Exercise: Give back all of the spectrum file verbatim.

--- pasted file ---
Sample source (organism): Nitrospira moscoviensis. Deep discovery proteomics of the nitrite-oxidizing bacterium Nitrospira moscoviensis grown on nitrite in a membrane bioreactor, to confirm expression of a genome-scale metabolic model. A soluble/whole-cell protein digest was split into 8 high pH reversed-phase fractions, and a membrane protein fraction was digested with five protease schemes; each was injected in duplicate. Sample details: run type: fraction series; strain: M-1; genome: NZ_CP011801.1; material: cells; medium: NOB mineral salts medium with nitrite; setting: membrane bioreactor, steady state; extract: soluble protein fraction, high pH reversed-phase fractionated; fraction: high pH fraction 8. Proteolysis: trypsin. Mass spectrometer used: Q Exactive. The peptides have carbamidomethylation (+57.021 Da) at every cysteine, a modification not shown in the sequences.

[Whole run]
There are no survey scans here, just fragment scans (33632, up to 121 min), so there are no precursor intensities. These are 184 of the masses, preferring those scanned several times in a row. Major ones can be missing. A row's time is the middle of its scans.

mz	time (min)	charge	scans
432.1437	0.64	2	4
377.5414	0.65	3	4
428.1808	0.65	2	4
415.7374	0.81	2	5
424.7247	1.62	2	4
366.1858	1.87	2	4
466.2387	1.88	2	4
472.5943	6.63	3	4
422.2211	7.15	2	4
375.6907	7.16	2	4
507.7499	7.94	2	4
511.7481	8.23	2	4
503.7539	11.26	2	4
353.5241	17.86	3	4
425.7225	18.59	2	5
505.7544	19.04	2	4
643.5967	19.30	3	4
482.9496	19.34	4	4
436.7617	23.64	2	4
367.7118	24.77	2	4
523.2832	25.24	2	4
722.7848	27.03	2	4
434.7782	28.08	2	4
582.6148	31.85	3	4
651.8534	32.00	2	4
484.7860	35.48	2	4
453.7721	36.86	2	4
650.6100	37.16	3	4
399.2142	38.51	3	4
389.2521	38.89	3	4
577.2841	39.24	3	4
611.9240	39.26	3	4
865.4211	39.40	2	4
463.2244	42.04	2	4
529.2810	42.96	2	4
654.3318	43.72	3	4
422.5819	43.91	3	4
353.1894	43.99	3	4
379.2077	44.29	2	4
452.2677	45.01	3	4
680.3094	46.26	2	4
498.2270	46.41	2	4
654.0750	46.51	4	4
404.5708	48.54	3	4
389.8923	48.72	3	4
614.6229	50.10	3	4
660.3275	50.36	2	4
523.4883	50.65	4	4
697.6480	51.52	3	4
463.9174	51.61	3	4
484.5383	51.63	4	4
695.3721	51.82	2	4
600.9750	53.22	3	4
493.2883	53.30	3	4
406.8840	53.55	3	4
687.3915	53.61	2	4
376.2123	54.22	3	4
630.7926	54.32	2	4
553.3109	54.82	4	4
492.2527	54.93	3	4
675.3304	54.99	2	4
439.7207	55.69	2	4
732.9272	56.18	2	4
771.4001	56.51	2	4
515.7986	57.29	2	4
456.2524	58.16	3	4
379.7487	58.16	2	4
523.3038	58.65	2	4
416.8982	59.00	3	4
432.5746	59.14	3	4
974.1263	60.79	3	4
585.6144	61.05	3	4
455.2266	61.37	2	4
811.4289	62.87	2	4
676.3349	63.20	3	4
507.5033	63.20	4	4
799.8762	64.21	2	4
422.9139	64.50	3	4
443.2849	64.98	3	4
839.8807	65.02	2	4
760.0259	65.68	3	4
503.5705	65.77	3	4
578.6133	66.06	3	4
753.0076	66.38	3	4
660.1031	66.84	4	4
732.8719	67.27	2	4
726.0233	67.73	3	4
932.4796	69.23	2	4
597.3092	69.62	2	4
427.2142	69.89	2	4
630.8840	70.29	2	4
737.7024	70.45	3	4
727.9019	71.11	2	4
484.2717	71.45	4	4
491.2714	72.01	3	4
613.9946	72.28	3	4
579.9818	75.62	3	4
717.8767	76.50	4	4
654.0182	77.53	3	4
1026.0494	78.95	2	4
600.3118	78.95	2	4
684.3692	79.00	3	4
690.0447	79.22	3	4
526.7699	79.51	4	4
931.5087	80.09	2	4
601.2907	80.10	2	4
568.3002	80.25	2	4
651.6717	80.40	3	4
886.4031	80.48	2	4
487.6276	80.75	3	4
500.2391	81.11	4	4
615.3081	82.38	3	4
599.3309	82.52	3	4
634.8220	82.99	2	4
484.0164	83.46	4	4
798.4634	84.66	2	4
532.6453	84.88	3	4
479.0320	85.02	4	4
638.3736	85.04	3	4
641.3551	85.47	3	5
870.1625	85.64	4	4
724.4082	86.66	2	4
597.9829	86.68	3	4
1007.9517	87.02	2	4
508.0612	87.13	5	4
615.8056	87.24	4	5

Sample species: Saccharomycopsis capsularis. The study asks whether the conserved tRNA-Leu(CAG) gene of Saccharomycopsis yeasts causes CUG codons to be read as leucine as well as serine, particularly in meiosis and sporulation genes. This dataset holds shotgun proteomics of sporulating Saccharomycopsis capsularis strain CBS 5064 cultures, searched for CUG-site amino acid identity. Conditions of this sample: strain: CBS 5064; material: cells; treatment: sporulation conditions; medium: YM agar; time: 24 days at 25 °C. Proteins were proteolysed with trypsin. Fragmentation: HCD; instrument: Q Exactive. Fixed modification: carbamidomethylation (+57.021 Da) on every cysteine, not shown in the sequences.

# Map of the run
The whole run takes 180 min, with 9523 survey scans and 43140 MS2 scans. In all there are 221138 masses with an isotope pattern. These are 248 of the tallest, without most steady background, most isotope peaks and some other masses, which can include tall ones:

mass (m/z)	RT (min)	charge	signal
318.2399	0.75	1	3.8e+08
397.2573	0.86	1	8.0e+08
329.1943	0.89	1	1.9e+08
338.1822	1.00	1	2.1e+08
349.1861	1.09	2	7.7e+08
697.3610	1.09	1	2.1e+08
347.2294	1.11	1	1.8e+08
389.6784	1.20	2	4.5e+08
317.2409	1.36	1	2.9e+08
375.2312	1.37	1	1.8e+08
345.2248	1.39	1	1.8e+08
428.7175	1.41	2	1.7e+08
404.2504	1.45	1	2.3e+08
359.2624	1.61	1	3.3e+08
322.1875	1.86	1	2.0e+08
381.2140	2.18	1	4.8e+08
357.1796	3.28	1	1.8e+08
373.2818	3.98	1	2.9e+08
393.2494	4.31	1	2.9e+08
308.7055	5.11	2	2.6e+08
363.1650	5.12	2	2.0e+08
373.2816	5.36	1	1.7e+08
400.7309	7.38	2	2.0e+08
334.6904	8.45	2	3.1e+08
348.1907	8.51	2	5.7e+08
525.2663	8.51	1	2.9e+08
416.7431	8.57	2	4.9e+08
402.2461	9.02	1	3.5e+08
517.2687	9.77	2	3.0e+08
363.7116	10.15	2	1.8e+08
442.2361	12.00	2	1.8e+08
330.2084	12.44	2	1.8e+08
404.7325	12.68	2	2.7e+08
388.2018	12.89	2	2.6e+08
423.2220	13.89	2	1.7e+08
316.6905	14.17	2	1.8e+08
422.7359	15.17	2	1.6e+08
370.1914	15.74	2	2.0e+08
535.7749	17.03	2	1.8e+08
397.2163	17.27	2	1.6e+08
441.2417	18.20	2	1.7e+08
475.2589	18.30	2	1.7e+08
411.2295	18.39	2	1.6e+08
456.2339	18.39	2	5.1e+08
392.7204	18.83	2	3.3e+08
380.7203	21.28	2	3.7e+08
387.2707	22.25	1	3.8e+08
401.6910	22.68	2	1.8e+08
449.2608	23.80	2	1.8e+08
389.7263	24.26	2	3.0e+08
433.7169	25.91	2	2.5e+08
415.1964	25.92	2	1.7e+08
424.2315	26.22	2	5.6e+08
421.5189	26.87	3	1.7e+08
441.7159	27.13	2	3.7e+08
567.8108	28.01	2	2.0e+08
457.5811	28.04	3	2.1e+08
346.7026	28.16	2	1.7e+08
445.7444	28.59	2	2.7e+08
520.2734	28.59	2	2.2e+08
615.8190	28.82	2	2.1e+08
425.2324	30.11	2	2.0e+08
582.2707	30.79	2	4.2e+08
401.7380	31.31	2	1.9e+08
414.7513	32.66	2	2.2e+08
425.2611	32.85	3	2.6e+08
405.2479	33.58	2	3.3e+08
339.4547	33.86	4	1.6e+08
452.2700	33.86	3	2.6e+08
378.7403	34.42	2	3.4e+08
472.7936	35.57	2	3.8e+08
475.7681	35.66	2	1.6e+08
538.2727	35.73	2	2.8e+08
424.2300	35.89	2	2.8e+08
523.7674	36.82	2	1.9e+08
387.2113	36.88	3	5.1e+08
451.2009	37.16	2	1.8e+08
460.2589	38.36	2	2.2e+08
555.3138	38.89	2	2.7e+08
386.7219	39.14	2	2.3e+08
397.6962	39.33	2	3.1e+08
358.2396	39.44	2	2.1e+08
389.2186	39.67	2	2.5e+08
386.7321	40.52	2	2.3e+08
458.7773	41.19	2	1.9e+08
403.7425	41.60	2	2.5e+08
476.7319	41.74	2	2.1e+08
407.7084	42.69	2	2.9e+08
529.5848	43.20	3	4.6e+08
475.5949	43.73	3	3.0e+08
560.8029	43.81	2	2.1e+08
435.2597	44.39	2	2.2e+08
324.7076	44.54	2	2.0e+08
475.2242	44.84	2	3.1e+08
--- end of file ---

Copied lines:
Sample source (organism): Nitrospira moscoviensis. Deep discovery proteomics of the nitrite-oxidizing bacterium Nitrospira moscoviensis grown on nitrite in a membrane bioreactor, to confirm expression of a genome-scale metabolic model. A soluble/whole-cell protein digest was split into 8 high pH reversed-phase fractions, and a membrane protein fraction was digested with five protease schemes; each was injected in duplicate. Sample details: run type: fraction series; strain: M-1; genome: NZ_CP011801.1; material: cells; medium: NOB mineral salts medium with nitrite; setting: membrane bioreactor, steady state; extract: soluble protein fraction, high pH reversed-phase fractionated; fraction: high pH fraction 8. Proteolysis: trypsin. Mass spectrometer used: Q Exactive. The peptides have carbamidomethylation (+57.021 Da) at every cysteine, a modification not shown in the sequences.

[Whole run]
There are no survey scans here, just fragment scans (33632, up to 121 min), so there are no precursor intensities. These are 184 of the masses, preferring those scanned several times in a row. Major ones can be missing. A row's time is the middle of its scans.

mz	time (min)	charge	scans
432.1437	0.64	2	4
377.5414	0.65	3	4
428.1808	0.65	2	4
415.7374	0.81	2	5
424.7247	1.62	2	4
366.1858	1.87	2	4
466.2387	1.88	2	4
472.5943	6.63	3	4
422.2211	7.15	2	4
375.6907	7.16	2	4
507.7499	7.94	2	4
511.7481	8.23	2	4
503.7539	11.26	2	4
353.5241	17.86	3	4
425.7225	18.59	2	5
505.7544	19.04	2	4
643.5967	19.30	3	4
482.9496	19.34	4	4
436.7617	23.64	2	4
367.7118	24.77	2	4
523.2832	25.24	2	4
722.7848	27.03	2	4
434.7782	28.08	2	4
582.6148	31.85	3	4
651.8534	32.00	2	4
484.7860	35.48	2	4
453.7721	36.86	2	4
650.6100	37.16	3	4
399.2142	38.51	3	4
389.2521	38.89	3	4
577.2841	39.24	3	4
611.9240	39.26	3	4
865.4211	39.40	2	4
463.2244	42.04	2	4
529.2810	42.96	2	4
654.3318	43.72	3	4
422.5819	43.91	3	4
353.1894	43.99	3	4
379.2077	44.29	2	4
452.2677	45.01	3	4
680.3094	46.26	2	4
498.2270	46.41	2	4
654.0750	46.51	4	4
404.5708	48.54	3	4
389.8923	48.72	3	4
614.6229	50.10	3	4
660.3275	50.36	2	4
523.4883	50.65	4	4
697.6480	51.52	3	4
463.9174	51.61	3	4
484.5383	51.63	4	4
695.3721	51.82	2	4
600.9750	53.22	3	4
493.2883	53.30	3	4
406.8840	53.55	3	4
687.3915	53.61	2	4
376.2123	54.22	3	4
630.7926	54.32	2	4
553.3109	54.82	4	4
492.2527	54.93	3	4
675.3304	54.99	2	4
439.7207	55.69	2	4
732.9272	56.18	2	4
771.4001	56.51	2	4
515.7986	57.29	2	4
456.2524	58.16	3	4
379.7487	58.16	2	4
523.3038	58.65	2	4
416.8982	59.00	3	4
432.5746	59.14	3	4
974.1263	60.79	3	4
585.6144	61.05	3	4
455.2266	61.37	2	4
811.4289	62.87	2	4
676.3349	63.20	3	4
507.5033	63.20	4	4
799.8762	64.21	2	4
422.9139	64.50	3	4
443.2849	64.98	3	4
839.8807	65.02	2	4
760.0259	65.68	3	4
503.5705	65.77	3	4
578.6133	66.06	3	4
753.0076	66.38	3	4
660.1031	66.84	4	4
732.8719	67.27	2	4
726.0233	67.73	3	4
932.4796	69.23	2	4
597.3092	69.62	2	4
427.2142	69.89	2	4
630.8840	70.29	2	4
737.7024	70.45	3	4
727.9019	71.11	2	4
484.2717	71.45	4	4
491.2714	72.01	3	4
613.9946	72.28	3	4
579.9818	75.62	3	4
717.8767	76.50	4	4
654.0182	77.53	3	4
1026.0494	78.95	2	4
600.3118	78.95	2	4
684.3692	79.00	3	4
690.0447	79.22	3	4
526.7699	79.51	4	4
931.5087	80.09	2	4
601.2907	80.10	2	4
568.3002	80.25	2	4
651.6717	80.40	3	4
886.4031	80.48	2	4
487.6276	80.75	3	4
500.2391	81.11	4	4
615.3081	82.38	3	4
599.3309	82.52	3	4
634.8220	82.99	2	4
484.0164	83.46	4	4
798.4634	84.66	2	4
532.6453	84.88	3	4
479.0320	85.02	4	4
638.3736	85.04	3	4
641.3551	85.47	3	5
870.1625	85.64	4	4
724.4082	86.66	2	4
597.9829	86.68	3	4
1007.9517	87.02	2	4
508.0612	87.13	5	4
615.8056	87.24	4	5

Sample species: Saccharomycopsis capsularis. The study asks whether the conserved tRNA-Leu(CAG) gene of Saccharomycopsis yeasts causes CUG codons to be read as leucine as well as serine, particularly in meiosis and sporulation genes. This dataset holds shotgun proteomics of sporulating Saccharomycopsis capsularis strain CBS 5064 cultures, searched for CUG-site amino acid identity. Conditions of this sample: strain: CBS 5064; material: cells; treatment: sporulation conditions; medium: YM agar; time: 24 days at 25 °C. Proteins were proteolysed with trypsin. Fragmentation: HCD; instrument: Q Exactive. Fixed modification: carbamidomethylation (+57.021 Da) on every cysteine, not shown in the sequences.

# Map of the run
The whole run takes 180 min, with 9523 survey scans and 43140 MS2 scans. In all there are 221138 masses with an isotope pattern. These are 248 of the tallest, without most steady background, most isotope peaks and some other masses, which can include tall ones:

mass (m/z)	RT (min)	charge	signal
318.2399	0.75	1	3.8e+08
397.2573	0.86	1	8.0e+08
329.1943	0.89	1	1.9e+08
338.1822	1.00	1	2.1e+08
349.1861	1.09	2	7.7e+08
697.3610	1.09	1	2.1e+08
347.2294	1.11	1	1.8e+08
389.6784	1.20	2	4.5e+08
317.2409	1.36	1	2.9e+08
375.2312	1.37	1	1.8e+08
345.2248	1.39	1	1.8e+08
428.7175	1.41	2	1.7e+08
404.2504	1.45	1	2.3e+08
359.2624	1.61	1	3.3e+08
322.1875	1.86	1	2.0e+08
381.2140	2.18	1	4.8e+08
357.1796	3.28	1	1.8e+08
373.2818	3.98	1	2.9e+08
393.2494	4.31	1	2.9e+08
308.7055	5.11	2	2.6e+08
363.1650	5.12	2	2.0e+08
373.2816	5.36	1	1.7e+08
400.7309	7.38	2	2.0e+08
334.6904	8.45	2	3.1e+08
348.1907	8.51	2	5.7e+08
525.2663	8.51	1	2.9e+08
416.7431	8.57	2	4.9e+08
402.2461	9.02	1	3.5e+08
517.2687	9.77	2	3.0e+08
363.7116	10.15	2	1.8e+08
442.2361	12.00	2	1.8e+08
330.2084	12.44	2	1.8e+08
404.7325	12.68	2	2.7e+08
388.2018	12.89	2	2.6e+08
423.2220	13.89	2	1.7e+08
316.6905	14.17	2	1.8e+08
422.7359	15.17	2	1.6e+08
370.1914	15.74	2	2.0e+08
535.7749	17.03	2	1.8e+08
397.2163	17.27	2	1.6e+08
441.2417	18.20	2	1.7e+08
475.2589	18.30	2	1.7e+08
411.2295	18.39	2	1.6e+08
456.2339	18.39	2	5.1e+08
392.7204	18.83	2	3.3e+08
380.7203	21.28	2	3.7e+08
387.2707	22.25	1	3.8e+08
401.6910	22.68	2	1.8e+08
449.2608	23.80	2	1.8e+08
389.7263	24.26	2	3.0e+08
433.7169	25.91	2	2.5e+08
415.1964	25.92	2	1.7e+08
424.2315	26.22	2	5.6e+08
421.5189	26.87	3	1.7e+08
441.7159	27.13	2	3.7e+08
567.8108	28.01	2	2.0e+08
457.5811	28.04	3	2.1e+08
346.7026	28.16	2	1.7e+08
445.7444	28.59	2	2.7e+08
520.2734	28.59	2	2.2e+08
615.8190	28.82	2	2.1e+08
425.2324	30.11	2	2.0e+08
582.2707	30.79	2	4.2e+08
401.7380	31.31	2	1.9e+08
414.7513	32.66	2	2.2e+08
425.2611	32.85	3	2.6e+08
405.2479	33.58	2	3.3e+08
339.4547	33.86	4	1.6e+08
452.2700	33.86	3	2.6e+08
378.7403	34.42	2	3.4e+08
472.7936	35.57	2	3.8e+08
475.7681	35.66	2	1.6e+08
538.2727	35.73	2	2.8e+08
424.2300	35.89	2	2.8e+08
523.7674	36.82	2	1.9e+08
387.2113	36.88	3	5.1e+08
451.2009	37.16	2	1.8e+08
460.2589	38.36	2	2.2e+08
555.3138	38.89	2	2.7e+08
386.7219	39.14	2	2.3e+08
397.6962	39.33	2	3.1e+08
358.2396	39.44	2	2.1e+08
389.2186	39.67	2	2.5e+08
386.7321	40.52	2	2.3e+08
458.7773	41.19	2	1.9e+08
403.7425	41.60	2	2.5e+08
476.7319	41.74	2	2.1e+08
407.7084	42.69	2	2.9e+08
529.5848	43.20	3	4.6e+08
475.5949	43.73	3	3.0e+08
560.8029	43.81	2	2.1e+08
435.2597	44.39	2	2.2e+08
324.7076	44.54	2	2.0e+08
475.2242	44.84	2	3.1e+08